Since this case upheld a law prohibiting same-sex couples from engaging in sexual activity, it is a stretch to say that it indicated that the rights revolution was "here to stay." However, if that is the argument you must make, you should argue that it is because the Court did not overturn the entire idea of the right to privacy.
The right to privacy, as found by the Court in cases like Griswold and Roe, was a major part of the rights revolution. It is conceivable that the Court in Bowers could have upheld the conviction by overturning the whole doctrine of the right to privacy. Instead, the Court chose to find that there was a right to privacy but that that right did not extend to homosexual conduct.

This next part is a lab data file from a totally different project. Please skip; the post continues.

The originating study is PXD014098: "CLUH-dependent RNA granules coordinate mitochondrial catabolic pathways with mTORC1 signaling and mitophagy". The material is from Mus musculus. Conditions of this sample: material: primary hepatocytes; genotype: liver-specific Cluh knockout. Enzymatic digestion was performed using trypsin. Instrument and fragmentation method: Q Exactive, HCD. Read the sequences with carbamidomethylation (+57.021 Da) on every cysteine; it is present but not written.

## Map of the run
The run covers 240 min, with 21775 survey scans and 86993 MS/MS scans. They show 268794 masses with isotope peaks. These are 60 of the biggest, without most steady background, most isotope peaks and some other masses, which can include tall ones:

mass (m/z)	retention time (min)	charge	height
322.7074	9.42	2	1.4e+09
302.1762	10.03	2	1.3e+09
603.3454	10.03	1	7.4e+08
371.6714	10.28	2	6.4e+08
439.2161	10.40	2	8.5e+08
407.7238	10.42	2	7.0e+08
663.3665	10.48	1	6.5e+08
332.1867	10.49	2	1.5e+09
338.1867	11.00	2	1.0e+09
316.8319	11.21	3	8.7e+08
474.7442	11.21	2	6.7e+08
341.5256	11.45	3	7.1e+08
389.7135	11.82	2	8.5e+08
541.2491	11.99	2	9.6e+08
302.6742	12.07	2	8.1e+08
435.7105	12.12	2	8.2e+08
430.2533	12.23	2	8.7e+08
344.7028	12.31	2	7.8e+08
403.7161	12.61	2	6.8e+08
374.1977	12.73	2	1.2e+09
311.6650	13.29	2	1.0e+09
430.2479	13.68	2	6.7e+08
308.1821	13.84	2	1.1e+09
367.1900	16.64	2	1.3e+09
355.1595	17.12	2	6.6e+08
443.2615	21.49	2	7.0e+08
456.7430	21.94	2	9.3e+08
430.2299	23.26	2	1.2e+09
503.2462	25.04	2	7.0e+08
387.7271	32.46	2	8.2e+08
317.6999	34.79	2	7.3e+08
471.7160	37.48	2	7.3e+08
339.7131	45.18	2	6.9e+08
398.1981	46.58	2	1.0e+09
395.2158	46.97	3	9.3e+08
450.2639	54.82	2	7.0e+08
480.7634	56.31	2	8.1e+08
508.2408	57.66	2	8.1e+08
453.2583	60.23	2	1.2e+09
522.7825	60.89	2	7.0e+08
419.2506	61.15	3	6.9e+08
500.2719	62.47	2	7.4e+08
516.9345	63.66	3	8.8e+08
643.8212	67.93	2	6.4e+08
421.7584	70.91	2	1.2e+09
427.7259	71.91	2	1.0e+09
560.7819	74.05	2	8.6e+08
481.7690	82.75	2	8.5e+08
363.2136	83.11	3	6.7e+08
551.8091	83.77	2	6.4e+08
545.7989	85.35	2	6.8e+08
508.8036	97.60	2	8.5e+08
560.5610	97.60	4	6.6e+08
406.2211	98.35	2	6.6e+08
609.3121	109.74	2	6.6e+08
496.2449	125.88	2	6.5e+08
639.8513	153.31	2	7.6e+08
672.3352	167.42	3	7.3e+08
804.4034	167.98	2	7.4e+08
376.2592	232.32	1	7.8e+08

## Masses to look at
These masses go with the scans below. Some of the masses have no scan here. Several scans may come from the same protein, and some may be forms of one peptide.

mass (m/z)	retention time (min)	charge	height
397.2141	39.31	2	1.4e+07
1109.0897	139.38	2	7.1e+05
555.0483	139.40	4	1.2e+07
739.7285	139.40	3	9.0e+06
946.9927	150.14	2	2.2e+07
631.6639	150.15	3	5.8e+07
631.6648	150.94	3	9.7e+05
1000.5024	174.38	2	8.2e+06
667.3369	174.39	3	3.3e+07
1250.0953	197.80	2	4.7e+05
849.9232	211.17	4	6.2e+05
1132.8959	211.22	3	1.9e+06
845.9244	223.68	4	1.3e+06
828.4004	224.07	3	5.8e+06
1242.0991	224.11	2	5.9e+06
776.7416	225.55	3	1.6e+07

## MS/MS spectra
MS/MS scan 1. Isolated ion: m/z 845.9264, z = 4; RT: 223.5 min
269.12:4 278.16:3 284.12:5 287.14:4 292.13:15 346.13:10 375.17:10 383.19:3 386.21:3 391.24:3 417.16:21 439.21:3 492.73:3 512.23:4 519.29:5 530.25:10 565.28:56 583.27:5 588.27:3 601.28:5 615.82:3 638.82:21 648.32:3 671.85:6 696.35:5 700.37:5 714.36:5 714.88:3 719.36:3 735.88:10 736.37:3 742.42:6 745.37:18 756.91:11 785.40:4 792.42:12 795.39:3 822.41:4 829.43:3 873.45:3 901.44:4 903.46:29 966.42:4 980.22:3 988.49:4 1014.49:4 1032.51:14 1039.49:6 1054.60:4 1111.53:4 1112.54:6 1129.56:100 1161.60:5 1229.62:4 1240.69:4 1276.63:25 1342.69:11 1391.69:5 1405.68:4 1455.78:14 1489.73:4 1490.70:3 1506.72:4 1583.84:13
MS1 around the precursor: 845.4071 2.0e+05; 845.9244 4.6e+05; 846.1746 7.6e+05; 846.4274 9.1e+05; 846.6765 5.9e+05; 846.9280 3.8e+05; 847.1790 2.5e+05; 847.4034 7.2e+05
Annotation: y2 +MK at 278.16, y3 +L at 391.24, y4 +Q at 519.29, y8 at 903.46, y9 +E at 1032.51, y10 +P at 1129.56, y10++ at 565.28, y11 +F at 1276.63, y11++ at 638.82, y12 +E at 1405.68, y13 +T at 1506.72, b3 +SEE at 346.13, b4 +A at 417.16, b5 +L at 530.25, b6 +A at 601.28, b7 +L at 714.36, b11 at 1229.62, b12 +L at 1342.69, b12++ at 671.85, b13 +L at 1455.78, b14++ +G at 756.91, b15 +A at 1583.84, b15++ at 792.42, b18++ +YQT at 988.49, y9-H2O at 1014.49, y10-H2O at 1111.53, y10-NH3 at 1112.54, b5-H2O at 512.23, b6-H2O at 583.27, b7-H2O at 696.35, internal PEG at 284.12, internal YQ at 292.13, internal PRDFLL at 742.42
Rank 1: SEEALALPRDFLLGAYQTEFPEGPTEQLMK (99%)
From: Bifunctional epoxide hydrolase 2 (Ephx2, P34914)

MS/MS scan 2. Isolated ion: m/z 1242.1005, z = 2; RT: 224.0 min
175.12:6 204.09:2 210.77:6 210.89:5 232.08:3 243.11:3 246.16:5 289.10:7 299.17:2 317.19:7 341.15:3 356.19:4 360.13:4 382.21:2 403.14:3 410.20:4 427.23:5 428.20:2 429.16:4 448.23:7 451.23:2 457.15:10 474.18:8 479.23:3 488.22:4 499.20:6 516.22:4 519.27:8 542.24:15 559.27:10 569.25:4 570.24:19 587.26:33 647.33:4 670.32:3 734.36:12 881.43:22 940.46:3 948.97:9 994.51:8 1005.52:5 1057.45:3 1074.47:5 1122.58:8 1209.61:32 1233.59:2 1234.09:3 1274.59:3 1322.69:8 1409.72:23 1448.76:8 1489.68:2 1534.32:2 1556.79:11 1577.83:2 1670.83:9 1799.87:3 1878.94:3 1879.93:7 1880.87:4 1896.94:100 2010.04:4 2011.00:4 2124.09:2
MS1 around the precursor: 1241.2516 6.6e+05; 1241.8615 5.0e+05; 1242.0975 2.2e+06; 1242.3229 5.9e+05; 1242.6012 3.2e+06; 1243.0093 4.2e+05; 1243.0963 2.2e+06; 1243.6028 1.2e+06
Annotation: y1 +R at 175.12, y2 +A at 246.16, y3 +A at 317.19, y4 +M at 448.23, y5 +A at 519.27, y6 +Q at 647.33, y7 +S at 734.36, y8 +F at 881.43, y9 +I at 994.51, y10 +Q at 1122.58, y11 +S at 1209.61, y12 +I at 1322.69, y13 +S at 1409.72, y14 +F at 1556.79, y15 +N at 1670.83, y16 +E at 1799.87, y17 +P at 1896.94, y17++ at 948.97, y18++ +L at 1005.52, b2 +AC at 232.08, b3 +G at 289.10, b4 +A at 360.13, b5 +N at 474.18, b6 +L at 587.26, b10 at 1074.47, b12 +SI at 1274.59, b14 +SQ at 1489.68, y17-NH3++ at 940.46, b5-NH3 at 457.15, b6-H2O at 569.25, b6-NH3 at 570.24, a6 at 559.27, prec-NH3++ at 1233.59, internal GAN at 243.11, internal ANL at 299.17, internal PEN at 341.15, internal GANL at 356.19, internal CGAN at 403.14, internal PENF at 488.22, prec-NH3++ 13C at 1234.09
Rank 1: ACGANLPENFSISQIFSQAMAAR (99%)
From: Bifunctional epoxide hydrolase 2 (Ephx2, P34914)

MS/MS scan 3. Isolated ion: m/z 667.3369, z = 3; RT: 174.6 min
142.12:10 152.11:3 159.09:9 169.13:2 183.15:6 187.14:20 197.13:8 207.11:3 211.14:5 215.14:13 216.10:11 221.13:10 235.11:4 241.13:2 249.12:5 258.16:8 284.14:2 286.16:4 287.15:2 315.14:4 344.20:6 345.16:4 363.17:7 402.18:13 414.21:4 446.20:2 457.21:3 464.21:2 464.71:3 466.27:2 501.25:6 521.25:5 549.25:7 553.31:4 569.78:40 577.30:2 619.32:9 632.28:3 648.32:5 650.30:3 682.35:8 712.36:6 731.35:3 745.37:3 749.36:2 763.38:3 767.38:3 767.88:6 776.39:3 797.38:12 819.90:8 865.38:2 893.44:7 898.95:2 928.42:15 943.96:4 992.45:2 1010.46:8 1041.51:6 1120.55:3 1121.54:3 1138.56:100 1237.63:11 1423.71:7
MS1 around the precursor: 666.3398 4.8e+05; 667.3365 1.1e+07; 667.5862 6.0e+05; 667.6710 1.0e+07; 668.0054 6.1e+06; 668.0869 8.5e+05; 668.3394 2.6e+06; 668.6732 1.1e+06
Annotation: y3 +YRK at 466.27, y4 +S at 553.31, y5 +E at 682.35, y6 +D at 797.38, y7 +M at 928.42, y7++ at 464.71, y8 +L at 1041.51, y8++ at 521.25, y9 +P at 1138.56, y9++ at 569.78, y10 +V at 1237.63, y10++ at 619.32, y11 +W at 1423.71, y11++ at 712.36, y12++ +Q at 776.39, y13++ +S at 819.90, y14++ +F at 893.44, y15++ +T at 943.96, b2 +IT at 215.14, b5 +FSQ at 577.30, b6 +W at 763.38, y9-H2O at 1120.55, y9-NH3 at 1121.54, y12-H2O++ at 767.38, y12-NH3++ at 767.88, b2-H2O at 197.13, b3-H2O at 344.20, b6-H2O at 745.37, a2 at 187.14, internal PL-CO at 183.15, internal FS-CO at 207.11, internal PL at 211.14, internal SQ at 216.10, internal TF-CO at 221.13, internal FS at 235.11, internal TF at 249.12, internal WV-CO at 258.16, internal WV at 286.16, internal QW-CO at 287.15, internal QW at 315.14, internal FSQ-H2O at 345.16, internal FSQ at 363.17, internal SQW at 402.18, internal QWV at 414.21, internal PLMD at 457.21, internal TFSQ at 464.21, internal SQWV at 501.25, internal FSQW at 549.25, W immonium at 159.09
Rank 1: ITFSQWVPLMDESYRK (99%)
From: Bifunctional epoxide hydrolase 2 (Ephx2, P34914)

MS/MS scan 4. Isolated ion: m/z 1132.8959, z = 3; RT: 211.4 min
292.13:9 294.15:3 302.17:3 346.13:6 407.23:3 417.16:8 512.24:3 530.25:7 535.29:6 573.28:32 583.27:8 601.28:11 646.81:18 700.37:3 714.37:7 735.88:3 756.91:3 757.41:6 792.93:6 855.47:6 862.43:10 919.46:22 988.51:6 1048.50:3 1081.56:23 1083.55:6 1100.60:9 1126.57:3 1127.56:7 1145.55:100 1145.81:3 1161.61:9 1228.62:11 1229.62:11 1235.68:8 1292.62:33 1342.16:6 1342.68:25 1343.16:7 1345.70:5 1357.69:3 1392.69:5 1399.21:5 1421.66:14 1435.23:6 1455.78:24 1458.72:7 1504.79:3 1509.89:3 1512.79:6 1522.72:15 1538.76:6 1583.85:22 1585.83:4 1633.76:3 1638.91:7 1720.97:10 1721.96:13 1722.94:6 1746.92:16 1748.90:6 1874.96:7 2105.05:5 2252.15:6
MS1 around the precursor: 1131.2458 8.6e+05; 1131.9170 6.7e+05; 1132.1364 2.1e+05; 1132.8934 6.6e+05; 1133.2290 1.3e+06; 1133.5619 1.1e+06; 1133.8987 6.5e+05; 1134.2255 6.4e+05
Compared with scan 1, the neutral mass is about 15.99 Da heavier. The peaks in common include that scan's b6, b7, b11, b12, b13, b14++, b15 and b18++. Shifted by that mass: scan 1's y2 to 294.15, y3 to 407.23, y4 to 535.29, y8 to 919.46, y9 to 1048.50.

Thus, you can argue that this case was a win for the rights revolution because it did not overturn the doctrine of the right to privacy.